Take the 2-minute tour ×
Stack Overflow is a question and answer site for professional and enthusiast programmers. It's 100% free, no registration required.

As a function argument I get a vector<double>& vec (an output vector, hence non-const) with unknown length and values. I want to initialise this vector to a specific length n with all zeroes.

This will work

vec.clear();
vec.resize( n, 0.0 );

And this will work as well:

vec.resize( n );
vec.assign( n, 0.0 );

Is the second more efficient (because no memory deallocation/allocation is involved)? Is there a more efficient way to do this?

share|improve this question

4 Answers 4

up vote 7 down vote accepted
std::vector<double>(n).swap(vec);

After this, vec is guaranteed to have size and capacity n, with all values 0.0.

share|improve this answer
    
Thanks for your correction---I've updated my entry too. :-) –  Chris Jester-Young Oct 7 '08 at 0:07
std::vector<double>(n).swap(vec);

This has the advantage of actually compacting your vector too. (In your first example, clear() does not guarantee to compact your vector.)

share|improve this answer
    
You could had that resize() doesn't shrink the vector capacity either. –  Luc Touraille Oct 6 '08 at 12:15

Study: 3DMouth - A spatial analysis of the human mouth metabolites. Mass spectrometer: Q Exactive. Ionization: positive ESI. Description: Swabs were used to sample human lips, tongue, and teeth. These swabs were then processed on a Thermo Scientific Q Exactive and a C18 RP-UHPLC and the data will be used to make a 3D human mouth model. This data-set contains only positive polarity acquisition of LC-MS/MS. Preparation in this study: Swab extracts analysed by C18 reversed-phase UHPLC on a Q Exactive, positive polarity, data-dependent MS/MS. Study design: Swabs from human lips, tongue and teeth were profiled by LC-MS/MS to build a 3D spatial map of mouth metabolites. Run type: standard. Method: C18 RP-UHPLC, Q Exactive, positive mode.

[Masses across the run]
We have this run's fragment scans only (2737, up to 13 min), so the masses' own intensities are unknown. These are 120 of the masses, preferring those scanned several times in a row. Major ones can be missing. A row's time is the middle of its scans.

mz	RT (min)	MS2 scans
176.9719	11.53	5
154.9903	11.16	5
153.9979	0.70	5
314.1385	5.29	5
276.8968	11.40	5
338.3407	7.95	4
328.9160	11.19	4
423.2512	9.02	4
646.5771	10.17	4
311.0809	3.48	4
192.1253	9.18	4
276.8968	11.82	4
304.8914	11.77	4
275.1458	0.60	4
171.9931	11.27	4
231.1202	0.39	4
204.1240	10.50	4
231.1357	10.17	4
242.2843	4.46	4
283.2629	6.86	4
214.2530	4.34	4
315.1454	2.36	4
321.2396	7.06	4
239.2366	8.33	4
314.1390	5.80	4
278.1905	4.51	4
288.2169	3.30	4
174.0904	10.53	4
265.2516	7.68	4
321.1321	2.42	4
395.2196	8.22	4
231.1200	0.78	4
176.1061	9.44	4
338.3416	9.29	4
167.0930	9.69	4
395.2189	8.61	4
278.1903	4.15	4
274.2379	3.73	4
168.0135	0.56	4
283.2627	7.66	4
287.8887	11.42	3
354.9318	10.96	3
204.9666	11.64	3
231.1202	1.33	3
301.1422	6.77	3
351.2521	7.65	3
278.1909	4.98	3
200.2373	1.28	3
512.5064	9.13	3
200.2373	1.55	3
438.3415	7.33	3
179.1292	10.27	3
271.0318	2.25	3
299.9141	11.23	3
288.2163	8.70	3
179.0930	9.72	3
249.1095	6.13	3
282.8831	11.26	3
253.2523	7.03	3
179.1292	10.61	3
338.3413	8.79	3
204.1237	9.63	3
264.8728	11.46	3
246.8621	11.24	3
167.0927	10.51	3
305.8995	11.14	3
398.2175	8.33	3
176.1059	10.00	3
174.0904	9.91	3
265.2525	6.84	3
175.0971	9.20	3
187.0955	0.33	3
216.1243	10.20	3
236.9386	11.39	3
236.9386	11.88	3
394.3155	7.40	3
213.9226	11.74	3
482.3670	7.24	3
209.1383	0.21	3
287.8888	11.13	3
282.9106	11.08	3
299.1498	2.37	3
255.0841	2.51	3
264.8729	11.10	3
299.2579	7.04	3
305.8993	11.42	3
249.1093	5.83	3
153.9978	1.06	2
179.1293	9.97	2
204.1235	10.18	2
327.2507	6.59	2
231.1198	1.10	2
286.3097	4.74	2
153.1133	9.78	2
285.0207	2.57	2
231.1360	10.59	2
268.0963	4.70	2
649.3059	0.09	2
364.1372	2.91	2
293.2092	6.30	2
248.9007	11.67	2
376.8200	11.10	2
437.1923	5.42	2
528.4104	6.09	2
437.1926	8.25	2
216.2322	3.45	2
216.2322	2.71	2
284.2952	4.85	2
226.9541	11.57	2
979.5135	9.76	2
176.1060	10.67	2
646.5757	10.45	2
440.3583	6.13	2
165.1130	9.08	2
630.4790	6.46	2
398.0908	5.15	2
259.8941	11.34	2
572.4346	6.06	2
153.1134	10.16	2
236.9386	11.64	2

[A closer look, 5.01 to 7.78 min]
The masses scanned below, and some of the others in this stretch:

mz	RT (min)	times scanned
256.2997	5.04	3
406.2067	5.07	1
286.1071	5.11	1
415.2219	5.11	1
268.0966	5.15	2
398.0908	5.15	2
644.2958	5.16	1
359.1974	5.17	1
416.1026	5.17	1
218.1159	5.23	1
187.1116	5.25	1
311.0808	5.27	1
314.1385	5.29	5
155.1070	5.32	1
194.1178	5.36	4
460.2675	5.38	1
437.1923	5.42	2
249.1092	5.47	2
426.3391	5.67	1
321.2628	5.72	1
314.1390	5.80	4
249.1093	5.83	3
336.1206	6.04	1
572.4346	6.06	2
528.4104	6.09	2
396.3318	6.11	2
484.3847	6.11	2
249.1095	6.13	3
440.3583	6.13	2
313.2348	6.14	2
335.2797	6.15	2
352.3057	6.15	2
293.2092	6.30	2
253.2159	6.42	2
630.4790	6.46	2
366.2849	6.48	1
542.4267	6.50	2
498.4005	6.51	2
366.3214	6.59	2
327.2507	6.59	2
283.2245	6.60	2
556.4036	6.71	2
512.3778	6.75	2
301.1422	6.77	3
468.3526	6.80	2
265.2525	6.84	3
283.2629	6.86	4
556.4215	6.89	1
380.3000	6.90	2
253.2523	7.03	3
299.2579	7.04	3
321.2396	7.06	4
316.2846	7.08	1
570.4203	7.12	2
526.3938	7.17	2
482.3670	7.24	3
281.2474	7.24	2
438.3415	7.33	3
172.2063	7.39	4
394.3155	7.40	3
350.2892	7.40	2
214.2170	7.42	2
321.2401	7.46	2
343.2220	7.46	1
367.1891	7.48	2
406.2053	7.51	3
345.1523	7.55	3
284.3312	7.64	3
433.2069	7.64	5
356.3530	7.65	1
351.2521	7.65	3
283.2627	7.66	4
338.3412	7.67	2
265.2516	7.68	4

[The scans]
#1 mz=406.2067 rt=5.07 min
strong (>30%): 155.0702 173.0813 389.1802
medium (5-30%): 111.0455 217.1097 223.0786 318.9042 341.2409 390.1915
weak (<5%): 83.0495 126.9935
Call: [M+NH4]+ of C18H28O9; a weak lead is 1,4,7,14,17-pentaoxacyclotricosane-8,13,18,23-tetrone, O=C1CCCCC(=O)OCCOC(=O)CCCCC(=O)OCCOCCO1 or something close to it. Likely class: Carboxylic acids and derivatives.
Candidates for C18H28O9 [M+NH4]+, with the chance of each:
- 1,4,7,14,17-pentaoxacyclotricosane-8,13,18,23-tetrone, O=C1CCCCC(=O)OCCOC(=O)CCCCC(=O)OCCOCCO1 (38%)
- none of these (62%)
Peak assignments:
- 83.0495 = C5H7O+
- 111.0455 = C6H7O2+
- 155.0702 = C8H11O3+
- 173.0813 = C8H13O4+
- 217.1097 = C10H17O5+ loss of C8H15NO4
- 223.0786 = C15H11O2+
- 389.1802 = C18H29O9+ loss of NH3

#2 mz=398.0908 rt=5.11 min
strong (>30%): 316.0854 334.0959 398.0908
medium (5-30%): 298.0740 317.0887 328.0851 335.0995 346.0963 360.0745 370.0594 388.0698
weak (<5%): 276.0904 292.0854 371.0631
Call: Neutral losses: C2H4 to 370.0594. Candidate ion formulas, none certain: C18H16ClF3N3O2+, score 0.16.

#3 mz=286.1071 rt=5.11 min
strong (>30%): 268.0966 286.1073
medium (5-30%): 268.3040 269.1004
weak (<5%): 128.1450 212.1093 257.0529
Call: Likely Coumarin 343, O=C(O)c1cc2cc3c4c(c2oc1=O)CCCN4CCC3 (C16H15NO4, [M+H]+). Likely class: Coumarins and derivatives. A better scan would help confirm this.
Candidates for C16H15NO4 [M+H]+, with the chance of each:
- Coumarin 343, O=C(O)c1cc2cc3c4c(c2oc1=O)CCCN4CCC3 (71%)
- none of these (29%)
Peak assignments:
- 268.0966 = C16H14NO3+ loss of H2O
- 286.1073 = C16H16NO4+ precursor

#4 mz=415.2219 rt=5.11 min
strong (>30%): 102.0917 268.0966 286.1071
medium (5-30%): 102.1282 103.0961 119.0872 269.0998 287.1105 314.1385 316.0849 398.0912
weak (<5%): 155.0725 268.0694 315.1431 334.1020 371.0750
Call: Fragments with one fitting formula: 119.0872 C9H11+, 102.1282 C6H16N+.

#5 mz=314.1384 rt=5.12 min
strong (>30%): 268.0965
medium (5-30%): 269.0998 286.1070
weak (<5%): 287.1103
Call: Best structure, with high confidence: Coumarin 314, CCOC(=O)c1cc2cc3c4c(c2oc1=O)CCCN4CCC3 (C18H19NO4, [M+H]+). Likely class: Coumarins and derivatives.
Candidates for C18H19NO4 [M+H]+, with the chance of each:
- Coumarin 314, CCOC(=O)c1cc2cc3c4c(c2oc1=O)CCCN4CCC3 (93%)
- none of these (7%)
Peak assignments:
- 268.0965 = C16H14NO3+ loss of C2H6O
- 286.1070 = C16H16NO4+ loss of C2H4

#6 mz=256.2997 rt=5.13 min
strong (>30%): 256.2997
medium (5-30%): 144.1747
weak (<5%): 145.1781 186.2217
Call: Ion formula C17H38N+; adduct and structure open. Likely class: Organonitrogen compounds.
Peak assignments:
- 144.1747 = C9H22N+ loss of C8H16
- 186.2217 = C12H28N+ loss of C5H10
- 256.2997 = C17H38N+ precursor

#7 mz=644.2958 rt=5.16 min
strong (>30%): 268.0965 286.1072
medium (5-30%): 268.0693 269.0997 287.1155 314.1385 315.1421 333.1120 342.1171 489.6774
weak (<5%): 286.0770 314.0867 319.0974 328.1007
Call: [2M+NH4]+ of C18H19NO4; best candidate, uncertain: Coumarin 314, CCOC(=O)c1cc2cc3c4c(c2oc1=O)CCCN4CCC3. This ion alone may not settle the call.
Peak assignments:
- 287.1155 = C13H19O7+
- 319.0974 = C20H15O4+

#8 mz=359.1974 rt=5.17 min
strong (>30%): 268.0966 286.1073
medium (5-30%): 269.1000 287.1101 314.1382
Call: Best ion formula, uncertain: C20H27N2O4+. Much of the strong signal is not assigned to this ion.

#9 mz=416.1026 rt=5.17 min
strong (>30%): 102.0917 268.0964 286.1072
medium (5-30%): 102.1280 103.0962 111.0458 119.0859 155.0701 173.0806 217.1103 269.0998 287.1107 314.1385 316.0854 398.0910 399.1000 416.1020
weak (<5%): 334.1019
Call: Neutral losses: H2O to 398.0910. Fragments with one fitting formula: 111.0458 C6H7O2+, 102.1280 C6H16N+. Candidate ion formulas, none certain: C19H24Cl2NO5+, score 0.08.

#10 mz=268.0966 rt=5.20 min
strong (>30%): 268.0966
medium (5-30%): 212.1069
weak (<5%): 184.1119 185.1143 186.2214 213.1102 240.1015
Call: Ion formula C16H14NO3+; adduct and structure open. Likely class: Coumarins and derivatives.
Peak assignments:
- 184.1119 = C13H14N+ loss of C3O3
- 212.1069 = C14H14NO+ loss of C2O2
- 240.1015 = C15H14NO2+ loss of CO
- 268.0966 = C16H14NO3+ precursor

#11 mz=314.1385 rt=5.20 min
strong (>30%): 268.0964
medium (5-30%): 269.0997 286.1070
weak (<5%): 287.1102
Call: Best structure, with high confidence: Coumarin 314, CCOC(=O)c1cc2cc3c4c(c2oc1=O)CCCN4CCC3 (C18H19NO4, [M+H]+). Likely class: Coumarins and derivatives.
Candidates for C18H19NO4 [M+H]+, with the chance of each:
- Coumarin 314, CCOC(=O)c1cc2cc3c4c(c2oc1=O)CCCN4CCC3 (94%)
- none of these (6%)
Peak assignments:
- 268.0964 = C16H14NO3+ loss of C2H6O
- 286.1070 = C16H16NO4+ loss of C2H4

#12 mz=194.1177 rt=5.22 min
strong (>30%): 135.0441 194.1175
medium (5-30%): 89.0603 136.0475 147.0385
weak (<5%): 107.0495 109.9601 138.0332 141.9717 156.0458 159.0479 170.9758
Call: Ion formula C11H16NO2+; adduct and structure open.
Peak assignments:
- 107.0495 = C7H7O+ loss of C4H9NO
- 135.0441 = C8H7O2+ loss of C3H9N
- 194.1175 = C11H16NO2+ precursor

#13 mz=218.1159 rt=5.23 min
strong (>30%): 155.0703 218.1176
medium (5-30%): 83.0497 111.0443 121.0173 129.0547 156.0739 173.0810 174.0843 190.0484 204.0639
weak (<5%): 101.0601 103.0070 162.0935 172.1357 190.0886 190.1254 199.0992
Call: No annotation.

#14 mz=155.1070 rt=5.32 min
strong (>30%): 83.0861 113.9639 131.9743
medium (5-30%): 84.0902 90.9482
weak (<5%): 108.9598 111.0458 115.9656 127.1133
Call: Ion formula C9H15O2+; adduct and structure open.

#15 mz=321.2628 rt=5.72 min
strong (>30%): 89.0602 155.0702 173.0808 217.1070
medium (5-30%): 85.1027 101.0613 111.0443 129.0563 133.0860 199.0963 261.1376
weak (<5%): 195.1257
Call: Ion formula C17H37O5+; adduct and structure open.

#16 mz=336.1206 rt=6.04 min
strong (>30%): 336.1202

True, sorry I took that for granted (since I see clear() as a special case of resize()). :-) –  Chris Jester-Young Oct 6 '08 at 12:17
    
This is non-standard C++ - swap takes a non-const reference which won't bind to the temporary vector. Visual C++ allows this as a language extension. –  James Hopkin Oct 6 '08 at 14:40
    
Tried it, but this failed to compile, due to the reason James Hopkin indicated. –  andreas buykx Oct 6 '08 at 15:23
    
Thanks for the correction! :-) –  Chris Jester-Young Oct 7 '08 at 0:06

Neither of the code snippets that you posted do any memory deallocation, so they are roughly equal.

The swap trick that everyone else keeps posting will take longer to execute, because it will deallocate the memory originally used by the vector. This may or may not be desirable.

share|improve this answer

Well let's round out the ways to do this :)

vec.swap(std::vector<double>(n));
std::vector<double>(n).swap(vec);
std::swap(vector<double>(n), vec);
std::swap(vec, vector<double>(n));
share|improve this answer
    
The last two don't have the desired effect, at least under the default implementation of std::swap. :-) –  Chris Jester-Young Oct 7 '08 at 4:36
    
Actually it does :) std::swap is overloaded in vector and calls the member function. This is required by the standard. –  Matt Price Oct 8 '08 at 16:02

Your Answer

 
discard

By posting your answer, you agree to the privacy policy and terms of service.

Not the answer you're looking for? Browse other questions tagged or ask your own question.